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Modi looms on Rahul show

Sonia Gandhi reaches out to accept a bouquet from a supporter during a visit to Rae Bareli on Monday. (PTI)

New Delhi, Feb. 24: Rahul Gandhi today veered off land, credit and pesticide-related questions at a farmers’ meeting to focus on “one person”.

“The BJP believes in giving power to one person and I want to empower you all,” the Congress leader told a rally in Haryana’s Sonepat, bordering Delhi.

The allusion to Narendra Modi was significant as the meeting was the Congress vice-president’s last in a series of public interactions to get feedback for the party manifesto.

“The BJP believes in concentrating power. They think one or two people can run the country... they think the entire knowledge rests with only one person… who can do everything. We in the Congress believe in giving power to the people,” Rahul said.

The manifesto meets have been touted as a unique exercise initiated by Rahul. He had met porters in Delhi recently as part of the drill.

Today’s gathering saw the farmers demand better prices, a three-year moratorium on loan repayments, tax relief and a provident fund scheme. Rahul promised to respond by spelling out policy initiatives in the manifesto.

The Congress leader warned against the BJP’s “divisive and deceptive politics” and referred to the alleged harassment of some Sikh farmers at Kutch in Modi-ruled Gujarat.

“The Congress and the BJP think differently. For us, everyone is an insider. Even an Indian living in the US is an insider. For them, a “UP wallah” in Maharashtra is an outsider, a Sikh in Gujarat is an outsider, someone from Haryana in Punjab is an outsider.”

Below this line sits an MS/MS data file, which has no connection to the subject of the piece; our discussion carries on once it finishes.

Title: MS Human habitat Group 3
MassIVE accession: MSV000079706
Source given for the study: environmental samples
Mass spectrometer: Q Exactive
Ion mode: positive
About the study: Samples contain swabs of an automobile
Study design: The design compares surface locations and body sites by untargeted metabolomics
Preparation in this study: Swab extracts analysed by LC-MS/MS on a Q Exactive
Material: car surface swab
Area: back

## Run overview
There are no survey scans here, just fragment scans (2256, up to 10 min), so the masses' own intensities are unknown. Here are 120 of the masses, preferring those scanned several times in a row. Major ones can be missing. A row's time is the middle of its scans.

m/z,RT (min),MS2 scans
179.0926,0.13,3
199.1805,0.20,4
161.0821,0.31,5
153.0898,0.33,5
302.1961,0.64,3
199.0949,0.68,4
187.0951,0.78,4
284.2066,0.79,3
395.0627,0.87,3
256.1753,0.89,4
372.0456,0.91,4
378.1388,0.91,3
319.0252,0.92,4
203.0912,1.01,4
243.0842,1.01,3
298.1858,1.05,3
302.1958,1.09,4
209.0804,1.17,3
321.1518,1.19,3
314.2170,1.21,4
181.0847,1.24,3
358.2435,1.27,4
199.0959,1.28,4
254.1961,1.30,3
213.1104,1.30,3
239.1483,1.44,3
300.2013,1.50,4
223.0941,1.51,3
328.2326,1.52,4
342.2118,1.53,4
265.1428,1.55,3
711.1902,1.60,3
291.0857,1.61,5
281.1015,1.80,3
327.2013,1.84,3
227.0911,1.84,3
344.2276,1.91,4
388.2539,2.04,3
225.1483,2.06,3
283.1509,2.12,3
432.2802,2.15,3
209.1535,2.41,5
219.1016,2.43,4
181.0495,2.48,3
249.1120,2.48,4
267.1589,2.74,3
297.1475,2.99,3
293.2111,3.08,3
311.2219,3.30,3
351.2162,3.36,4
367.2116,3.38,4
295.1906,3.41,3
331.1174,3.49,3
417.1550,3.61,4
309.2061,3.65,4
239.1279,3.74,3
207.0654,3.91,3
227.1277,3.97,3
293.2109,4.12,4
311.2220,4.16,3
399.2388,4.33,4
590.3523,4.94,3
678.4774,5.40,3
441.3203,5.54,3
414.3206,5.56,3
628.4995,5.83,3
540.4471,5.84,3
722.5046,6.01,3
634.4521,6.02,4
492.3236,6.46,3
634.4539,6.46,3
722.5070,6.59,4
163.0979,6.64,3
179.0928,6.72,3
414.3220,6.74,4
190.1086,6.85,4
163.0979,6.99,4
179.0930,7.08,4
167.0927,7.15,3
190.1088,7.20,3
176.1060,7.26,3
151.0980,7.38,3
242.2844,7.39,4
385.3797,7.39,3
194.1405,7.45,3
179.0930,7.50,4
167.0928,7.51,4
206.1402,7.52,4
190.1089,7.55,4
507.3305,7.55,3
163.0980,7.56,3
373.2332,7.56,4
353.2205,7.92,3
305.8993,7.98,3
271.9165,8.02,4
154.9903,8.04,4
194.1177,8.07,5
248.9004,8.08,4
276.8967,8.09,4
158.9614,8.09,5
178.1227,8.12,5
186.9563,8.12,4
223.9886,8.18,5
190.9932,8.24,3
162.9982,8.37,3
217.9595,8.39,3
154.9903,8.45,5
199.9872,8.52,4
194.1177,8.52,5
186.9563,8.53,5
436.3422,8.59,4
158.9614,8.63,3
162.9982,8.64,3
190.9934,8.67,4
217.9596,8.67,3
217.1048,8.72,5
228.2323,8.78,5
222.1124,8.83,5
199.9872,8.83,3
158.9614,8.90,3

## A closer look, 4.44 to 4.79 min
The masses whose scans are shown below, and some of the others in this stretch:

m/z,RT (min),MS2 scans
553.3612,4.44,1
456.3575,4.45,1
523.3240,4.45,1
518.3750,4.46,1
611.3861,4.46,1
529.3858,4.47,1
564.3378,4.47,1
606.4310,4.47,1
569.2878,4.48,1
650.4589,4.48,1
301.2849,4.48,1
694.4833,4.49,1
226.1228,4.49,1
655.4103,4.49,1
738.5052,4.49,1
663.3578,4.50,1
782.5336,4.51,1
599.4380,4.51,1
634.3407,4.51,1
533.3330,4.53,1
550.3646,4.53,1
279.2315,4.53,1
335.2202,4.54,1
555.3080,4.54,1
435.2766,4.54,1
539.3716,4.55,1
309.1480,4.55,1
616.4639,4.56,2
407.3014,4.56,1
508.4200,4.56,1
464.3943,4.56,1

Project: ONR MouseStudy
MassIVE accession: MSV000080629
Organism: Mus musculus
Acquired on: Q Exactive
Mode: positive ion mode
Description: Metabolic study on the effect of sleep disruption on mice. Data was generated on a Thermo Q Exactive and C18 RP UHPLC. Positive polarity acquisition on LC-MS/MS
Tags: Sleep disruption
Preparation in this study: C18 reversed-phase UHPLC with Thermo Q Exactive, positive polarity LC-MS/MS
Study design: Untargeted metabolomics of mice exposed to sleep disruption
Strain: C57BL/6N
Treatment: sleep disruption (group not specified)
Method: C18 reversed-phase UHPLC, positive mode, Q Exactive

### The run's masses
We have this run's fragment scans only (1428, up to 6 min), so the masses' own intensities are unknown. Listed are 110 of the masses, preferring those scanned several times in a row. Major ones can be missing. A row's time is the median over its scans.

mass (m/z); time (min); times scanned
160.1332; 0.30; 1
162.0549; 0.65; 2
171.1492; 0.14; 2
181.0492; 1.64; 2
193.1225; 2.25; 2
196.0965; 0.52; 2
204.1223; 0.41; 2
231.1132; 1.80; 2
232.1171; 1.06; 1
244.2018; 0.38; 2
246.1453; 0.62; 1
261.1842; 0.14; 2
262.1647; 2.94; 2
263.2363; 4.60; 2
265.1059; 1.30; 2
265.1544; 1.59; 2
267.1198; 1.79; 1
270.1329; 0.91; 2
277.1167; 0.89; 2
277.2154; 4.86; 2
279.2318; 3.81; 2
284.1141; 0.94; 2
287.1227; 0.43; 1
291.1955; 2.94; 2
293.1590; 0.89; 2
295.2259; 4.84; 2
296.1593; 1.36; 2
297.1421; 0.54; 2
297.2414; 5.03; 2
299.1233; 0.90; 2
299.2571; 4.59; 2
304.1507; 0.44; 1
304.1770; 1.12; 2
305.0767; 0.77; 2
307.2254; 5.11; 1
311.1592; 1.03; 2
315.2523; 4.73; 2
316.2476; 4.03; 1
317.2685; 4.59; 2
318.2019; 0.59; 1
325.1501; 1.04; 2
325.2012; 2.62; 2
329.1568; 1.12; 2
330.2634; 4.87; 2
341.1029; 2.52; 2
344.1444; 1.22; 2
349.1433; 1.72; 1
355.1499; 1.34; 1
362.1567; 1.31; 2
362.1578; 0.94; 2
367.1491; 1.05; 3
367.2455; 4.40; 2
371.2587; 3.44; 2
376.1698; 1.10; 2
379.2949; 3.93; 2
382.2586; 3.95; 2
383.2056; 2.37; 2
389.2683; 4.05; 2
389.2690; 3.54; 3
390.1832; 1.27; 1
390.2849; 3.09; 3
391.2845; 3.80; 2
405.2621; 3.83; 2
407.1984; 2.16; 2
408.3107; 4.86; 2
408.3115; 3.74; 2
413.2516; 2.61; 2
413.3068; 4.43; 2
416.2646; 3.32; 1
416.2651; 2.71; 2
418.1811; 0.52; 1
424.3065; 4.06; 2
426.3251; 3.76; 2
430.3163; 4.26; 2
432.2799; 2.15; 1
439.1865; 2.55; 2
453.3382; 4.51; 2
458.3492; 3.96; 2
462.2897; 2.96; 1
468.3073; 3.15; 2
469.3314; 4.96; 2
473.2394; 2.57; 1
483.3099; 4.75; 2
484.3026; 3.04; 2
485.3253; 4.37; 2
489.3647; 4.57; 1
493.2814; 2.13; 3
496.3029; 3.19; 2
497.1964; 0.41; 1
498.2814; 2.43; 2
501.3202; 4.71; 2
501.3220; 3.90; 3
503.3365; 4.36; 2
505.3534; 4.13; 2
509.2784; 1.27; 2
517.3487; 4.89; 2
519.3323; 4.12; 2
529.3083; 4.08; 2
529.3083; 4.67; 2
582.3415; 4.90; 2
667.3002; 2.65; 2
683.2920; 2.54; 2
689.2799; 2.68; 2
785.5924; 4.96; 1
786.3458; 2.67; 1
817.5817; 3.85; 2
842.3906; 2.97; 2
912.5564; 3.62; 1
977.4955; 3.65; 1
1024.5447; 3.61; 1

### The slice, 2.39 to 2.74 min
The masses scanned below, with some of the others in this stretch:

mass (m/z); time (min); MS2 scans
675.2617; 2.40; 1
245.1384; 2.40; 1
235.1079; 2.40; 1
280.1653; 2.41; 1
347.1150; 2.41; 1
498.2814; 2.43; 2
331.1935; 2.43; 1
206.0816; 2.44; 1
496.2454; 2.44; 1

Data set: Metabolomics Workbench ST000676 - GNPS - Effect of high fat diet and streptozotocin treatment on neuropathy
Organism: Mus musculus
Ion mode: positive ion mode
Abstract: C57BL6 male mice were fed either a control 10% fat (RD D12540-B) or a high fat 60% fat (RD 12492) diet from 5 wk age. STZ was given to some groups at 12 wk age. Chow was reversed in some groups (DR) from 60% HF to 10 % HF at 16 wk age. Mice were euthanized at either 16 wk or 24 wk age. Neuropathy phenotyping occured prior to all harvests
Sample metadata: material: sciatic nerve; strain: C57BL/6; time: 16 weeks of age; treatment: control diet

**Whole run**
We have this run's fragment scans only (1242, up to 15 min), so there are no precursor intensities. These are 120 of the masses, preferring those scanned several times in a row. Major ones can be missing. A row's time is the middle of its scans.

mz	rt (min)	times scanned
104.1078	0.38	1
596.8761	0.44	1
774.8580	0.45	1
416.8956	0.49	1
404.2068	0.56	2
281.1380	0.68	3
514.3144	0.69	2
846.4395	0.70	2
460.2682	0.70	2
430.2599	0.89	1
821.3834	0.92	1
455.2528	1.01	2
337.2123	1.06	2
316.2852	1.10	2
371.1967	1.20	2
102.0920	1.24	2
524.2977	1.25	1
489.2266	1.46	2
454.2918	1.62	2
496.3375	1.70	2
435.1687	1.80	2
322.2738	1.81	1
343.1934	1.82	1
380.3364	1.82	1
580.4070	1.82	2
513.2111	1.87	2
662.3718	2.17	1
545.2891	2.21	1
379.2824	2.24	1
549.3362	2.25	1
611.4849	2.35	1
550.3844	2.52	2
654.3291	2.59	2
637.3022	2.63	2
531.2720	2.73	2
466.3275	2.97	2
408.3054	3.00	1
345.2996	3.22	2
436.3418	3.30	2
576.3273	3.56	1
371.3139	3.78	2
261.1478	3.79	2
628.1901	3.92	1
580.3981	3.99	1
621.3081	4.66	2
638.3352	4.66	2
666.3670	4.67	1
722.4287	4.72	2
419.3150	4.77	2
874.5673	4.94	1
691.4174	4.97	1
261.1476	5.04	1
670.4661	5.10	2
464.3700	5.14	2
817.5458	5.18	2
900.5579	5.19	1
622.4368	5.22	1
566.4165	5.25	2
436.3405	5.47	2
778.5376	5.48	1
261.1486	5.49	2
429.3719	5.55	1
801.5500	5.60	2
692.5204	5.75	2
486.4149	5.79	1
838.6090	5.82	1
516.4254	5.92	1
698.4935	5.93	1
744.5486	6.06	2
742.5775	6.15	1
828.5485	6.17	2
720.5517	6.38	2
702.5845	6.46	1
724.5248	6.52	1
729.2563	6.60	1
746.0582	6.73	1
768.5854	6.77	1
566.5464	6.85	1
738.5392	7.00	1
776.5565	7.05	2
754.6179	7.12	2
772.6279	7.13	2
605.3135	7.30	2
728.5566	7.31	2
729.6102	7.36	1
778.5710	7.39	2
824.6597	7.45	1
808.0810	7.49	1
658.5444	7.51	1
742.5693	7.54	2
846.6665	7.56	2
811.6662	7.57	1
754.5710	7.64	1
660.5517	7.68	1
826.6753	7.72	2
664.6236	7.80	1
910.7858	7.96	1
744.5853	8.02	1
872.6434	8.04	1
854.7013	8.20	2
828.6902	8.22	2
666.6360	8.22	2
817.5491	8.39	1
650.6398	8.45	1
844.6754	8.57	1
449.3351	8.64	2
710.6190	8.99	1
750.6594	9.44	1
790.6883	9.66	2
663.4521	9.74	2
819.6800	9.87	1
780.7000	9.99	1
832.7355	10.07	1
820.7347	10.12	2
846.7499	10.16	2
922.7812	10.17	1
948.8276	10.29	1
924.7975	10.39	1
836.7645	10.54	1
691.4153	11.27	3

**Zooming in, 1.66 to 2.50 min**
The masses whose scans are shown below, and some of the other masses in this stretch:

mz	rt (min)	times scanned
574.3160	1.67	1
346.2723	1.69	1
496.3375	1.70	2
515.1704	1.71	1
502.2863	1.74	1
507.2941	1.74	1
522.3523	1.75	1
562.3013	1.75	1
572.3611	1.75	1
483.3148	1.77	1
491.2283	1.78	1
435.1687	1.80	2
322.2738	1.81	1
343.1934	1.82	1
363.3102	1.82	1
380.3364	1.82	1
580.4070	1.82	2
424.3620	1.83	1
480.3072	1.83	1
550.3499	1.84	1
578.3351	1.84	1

Rahul said some of the Gujarat farmers had complained to Congress leaders. “They (the Gujarat farmers) were crying and asked us if are we Indians or outsiders. They said we came from Pakistan, prepared the land and today we are told we are outsiders.”

Modi had yesterday dubbed the claims a “misinformation” campaign. He had earlier denied moves to oust the farmers. Although the controversy erupted a few months ago, Rahul’s remarks suggest the Congress and the BJP were bound to make it a poll plank.

Rahul also accused the BJP of taking credit for the Congress’s achievements. He alleged that the BJP had in the past laid claim to the mobile and IT revolution in India after having made fun of his father (Rajiv Gandhi) as a “computer boy”. He said the BJP had also patted itself for Gujarat’s milk revolution and claimed it had been nurtured by the Congress.

Rahul said he feared the BJP could one day claim authorship of the NREGA and the Food Security Act — flagship welfare schemes of the Congress-led UPA.

He vowed to bring a “complete change” in the Congress’s ticket-distribution process in five years to give farmers and villagers a bigger say in governance.

“The 5,000-6,000 elected representatives in the Lok Sabha and Vidhan Sabhas (state Assemblies) are not sent by you (the people). You think that you voted for them but you actually did not. The selection is done by only 300-500 people like me and Hoodaji (chief minister Bhupinder Singh Hooda who was present at the meet).”

Rahul appeared to suggest that he and other senior leaders picked candidates and indicated that the people should have a role in deciding the party’s poll nominees.

The poor presence of women at today’s event didn’t escape his eye. “There should be a day when we call a meeting, I should see 50 per cent women,” Rahul said.